Let’s take a moment to consider phone navigation versus GPS fleet navigation:
Last November, an Anza Valley resident decided to have heating installed in her home in preparation for the coming, icy winter.
The heating company best suited to the resident’s needs is based out of Temecula, roughly 45 minutes from Anza Valley.
An installation professional was sent out on a Tuesday morning to set up the heating for the new client. The driver entered the Anza address into his phone navigation, and he was off.
The directions provided to the driver, instead of sending him by the most direct route, sent him by the surrounding winding mountain pass, which took the driver an extra hour to trek.
By the time the driver had arrived at the home, he was nearly an hour late, and had used almost an entire extra gallon of gas than he would have taking the direct route.
If the heating company had invested in GPS navigation for the fleet, the business would have saved that time and money, and would’ve provided better customer service.
Many individuals have complained about phone navigation giving them faulty directions, causing them to become lost.
Some people claim that the navigation misleads them so often that they are late to business endeavors, and are forced to stop at gas stations to ask for directions regularly.
In Victoria, Australia police issued bulletins warning tourists not to use their phone GPS while navigating a poorly mapped national park.
On multiple occasions travelers became lost and stranded due to bad phone directions.
“Local Police have been called to assist distressed motorists who have become stranded within the Murray-Sunset National Park after following directions on their phone. Tests on the mapping system by police confirm the mapping systems lists Mildura in the middle of the Murray Sunset National Park, approximately 70km away from the actual location of Mildura. Some of the motorists located by police have been stranded for up to 24 hours without food or water and have walked long distances through dangerous terrain to get phone reception.”- gigaom.com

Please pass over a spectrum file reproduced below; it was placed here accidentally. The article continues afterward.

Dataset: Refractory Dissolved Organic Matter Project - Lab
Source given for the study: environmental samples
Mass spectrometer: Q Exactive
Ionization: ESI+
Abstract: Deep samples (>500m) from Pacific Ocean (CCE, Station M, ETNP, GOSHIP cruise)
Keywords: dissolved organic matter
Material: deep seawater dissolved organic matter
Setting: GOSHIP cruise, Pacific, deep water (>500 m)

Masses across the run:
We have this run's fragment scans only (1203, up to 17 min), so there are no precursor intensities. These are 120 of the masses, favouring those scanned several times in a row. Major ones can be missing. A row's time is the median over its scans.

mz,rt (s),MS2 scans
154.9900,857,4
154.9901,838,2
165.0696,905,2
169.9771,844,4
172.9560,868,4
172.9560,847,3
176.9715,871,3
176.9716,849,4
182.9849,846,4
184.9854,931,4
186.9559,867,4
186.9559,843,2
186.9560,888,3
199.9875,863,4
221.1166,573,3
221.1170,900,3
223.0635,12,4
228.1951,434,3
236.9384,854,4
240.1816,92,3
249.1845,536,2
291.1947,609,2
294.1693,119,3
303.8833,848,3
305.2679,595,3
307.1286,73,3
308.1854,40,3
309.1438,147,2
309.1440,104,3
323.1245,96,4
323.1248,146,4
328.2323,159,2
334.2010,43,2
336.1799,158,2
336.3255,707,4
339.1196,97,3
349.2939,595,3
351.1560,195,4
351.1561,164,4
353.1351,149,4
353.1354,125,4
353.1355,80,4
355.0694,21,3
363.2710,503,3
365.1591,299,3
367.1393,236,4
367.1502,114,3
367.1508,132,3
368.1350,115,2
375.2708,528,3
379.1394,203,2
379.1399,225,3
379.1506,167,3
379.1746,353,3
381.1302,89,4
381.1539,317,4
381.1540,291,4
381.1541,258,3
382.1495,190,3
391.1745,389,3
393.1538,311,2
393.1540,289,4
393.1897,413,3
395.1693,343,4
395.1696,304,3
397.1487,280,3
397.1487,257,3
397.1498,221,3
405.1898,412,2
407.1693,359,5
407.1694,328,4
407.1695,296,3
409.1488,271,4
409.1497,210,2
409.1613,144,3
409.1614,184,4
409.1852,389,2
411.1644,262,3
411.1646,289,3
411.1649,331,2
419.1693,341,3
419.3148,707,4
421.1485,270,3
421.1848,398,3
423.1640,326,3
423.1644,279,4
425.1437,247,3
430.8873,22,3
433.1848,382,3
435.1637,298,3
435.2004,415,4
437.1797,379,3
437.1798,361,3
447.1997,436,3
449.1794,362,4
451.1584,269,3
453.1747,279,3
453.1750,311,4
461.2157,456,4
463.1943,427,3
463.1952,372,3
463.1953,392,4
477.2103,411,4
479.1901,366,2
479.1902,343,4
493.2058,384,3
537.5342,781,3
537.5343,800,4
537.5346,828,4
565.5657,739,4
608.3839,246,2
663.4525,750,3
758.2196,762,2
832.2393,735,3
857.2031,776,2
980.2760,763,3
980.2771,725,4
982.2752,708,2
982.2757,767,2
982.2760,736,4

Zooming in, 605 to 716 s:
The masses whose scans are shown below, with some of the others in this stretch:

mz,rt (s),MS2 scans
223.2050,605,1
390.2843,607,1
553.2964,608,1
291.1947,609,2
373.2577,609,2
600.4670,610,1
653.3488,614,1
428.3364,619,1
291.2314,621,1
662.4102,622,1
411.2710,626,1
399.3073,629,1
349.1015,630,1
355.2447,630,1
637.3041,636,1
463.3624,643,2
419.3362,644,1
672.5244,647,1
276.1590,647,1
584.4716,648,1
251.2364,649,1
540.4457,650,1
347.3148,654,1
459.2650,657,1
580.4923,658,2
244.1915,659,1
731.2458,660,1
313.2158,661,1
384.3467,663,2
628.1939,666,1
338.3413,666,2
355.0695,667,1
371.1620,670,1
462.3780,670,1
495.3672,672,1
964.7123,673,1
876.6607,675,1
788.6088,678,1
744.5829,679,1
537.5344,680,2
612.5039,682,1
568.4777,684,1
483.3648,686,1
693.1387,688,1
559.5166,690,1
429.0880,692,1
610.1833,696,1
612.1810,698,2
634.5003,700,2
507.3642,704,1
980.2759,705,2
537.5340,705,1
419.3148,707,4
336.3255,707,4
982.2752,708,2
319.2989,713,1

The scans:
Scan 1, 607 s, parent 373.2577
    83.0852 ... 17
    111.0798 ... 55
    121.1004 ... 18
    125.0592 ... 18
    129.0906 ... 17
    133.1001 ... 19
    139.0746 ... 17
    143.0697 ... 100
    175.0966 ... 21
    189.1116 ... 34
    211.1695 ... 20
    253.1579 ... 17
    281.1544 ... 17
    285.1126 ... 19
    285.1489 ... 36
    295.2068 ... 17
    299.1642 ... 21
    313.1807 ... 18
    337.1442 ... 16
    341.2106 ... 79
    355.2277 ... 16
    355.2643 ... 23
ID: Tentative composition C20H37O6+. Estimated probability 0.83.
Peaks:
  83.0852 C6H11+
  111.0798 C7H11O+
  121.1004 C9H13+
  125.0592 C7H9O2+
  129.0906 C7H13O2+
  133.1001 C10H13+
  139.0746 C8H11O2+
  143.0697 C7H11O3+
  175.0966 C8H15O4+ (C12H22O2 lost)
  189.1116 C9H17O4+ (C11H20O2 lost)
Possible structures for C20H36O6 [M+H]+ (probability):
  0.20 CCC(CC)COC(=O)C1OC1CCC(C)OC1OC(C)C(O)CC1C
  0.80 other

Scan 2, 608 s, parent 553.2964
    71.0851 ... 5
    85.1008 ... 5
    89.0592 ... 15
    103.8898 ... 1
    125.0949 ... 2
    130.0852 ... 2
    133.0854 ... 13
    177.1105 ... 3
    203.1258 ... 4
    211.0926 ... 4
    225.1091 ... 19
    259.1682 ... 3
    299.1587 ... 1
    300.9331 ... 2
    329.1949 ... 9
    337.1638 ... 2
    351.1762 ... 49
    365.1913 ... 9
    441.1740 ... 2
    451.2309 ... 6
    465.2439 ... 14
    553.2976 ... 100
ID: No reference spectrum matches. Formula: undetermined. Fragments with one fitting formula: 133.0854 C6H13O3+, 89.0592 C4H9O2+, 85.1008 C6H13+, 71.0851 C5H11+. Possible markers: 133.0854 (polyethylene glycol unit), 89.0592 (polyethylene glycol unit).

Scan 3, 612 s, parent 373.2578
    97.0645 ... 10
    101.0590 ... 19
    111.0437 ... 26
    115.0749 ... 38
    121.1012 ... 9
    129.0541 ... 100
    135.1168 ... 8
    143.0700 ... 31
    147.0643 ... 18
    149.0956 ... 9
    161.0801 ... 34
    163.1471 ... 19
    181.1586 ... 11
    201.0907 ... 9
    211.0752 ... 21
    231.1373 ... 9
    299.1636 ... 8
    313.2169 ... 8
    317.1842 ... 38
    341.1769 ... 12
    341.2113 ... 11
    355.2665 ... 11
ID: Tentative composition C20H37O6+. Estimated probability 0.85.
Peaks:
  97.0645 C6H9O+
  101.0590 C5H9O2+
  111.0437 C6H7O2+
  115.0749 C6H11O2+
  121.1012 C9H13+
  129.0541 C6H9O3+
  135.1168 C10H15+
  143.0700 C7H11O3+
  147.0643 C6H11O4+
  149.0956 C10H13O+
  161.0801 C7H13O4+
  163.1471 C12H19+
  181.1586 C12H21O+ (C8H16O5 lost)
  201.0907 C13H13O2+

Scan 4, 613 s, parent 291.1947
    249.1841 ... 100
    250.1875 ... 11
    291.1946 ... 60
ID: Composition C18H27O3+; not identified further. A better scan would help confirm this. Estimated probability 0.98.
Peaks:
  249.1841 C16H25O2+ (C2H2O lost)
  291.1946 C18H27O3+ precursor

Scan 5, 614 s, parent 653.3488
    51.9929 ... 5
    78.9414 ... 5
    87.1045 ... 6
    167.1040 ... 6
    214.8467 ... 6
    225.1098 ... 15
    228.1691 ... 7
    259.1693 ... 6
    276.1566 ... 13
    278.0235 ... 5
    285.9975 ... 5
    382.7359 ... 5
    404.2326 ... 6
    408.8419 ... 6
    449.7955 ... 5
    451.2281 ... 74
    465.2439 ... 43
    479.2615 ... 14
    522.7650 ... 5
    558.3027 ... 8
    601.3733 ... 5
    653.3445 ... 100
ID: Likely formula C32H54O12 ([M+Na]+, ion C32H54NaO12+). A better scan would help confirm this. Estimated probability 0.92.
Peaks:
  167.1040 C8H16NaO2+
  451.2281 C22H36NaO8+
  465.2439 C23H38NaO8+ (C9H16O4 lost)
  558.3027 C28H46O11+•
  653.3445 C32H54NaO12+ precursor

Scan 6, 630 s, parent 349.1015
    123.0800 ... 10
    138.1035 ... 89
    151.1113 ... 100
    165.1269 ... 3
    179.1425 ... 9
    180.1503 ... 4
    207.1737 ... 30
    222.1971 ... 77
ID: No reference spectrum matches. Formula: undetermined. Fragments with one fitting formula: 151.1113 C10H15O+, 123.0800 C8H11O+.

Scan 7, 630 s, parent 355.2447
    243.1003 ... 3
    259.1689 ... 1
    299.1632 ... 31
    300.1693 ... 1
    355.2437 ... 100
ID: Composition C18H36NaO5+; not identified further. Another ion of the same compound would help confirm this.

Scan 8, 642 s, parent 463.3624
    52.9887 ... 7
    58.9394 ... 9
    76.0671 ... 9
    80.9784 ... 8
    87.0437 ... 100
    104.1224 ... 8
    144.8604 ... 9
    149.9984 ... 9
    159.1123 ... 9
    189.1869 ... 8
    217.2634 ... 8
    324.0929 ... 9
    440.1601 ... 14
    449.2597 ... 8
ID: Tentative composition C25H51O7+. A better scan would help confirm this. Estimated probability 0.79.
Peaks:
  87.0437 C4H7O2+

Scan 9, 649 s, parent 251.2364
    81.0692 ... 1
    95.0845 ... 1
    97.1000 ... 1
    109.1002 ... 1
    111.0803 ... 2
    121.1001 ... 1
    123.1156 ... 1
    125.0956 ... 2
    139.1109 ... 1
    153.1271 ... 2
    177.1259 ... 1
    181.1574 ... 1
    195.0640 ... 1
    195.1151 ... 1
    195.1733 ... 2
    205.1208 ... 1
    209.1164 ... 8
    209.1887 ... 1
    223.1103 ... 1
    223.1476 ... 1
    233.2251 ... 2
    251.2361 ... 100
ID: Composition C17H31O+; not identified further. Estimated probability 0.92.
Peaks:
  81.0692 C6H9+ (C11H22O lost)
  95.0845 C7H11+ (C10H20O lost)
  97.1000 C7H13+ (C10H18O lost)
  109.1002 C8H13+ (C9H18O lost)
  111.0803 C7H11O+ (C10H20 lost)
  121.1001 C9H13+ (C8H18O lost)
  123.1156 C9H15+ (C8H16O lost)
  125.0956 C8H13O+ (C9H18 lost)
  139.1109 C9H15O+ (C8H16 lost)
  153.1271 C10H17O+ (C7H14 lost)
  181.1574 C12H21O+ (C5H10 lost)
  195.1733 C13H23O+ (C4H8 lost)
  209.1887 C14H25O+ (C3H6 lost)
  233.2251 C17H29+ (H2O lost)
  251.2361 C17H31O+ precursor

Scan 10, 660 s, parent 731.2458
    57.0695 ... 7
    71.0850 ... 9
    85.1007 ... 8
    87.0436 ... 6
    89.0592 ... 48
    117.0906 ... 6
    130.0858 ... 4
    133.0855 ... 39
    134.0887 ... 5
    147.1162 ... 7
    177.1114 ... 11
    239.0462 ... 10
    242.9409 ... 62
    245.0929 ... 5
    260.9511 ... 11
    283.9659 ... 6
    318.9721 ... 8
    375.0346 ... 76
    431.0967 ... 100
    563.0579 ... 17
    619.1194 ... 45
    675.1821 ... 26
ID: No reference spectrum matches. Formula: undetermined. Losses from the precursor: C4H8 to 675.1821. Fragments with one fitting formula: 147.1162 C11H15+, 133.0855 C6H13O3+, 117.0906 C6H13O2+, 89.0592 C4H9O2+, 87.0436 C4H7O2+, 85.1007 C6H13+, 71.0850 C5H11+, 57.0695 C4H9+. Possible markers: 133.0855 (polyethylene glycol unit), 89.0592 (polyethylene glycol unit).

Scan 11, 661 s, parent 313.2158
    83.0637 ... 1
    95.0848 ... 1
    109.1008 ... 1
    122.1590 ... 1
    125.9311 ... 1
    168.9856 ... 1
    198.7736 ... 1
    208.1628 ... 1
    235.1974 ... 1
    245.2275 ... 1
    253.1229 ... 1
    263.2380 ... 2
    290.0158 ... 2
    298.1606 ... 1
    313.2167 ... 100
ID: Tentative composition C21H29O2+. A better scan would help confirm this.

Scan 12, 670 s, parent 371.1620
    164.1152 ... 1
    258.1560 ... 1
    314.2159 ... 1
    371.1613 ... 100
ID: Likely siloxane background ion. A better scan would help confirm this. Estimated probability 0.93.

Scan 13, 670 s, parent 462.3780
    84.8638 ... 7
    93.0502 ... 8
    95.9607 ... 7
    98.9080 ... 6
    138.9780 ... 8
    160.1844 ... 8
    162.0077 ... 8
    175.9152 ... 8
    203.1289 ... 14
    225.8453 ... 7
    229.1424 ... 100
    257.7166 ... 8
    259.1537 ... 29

In January of 2009, a woman living in Utah used her phone to obtain walking directions through Park City.
The directions sent her down Deer Valley Drive, which happened to be a highway without sidewalks.
The woman was hit by a car and badly injured.
Today phone maps applications have been updated with disclaimers stating that directions may not always be 100% accurate, to help avoid issues like this in the future.
Many people don’t have these terrible problems with the automatic GPS navigation on their phones, but businesses can’t take the chance.
Poor Navigation for Fleets Compromises the Stability and Well Being of the Business.
With a GPS navigating system for fleet vehicles, drivers:
- Operate efficiently with good directions.
- Drive safer with larger screens and user interfaces.
- Provide great customer service by arriving on time to appointments.
There are many other perks to using GPS in fleets vs. phone navigation.
Instead of a driver having to use his/her cellphone while operating a vehicle to stay in touch with the fleet manager, software is available with the GPS system to help fleet managers keep track of their employees.
Managers can monitor seat belt use, speed, engine idling, track the vehicle in real time, plus much more.
Cell phone navigation evolves with all of technology, though for now, one thing is for certain: GPS for fleets is a better investment for businesses in the long run.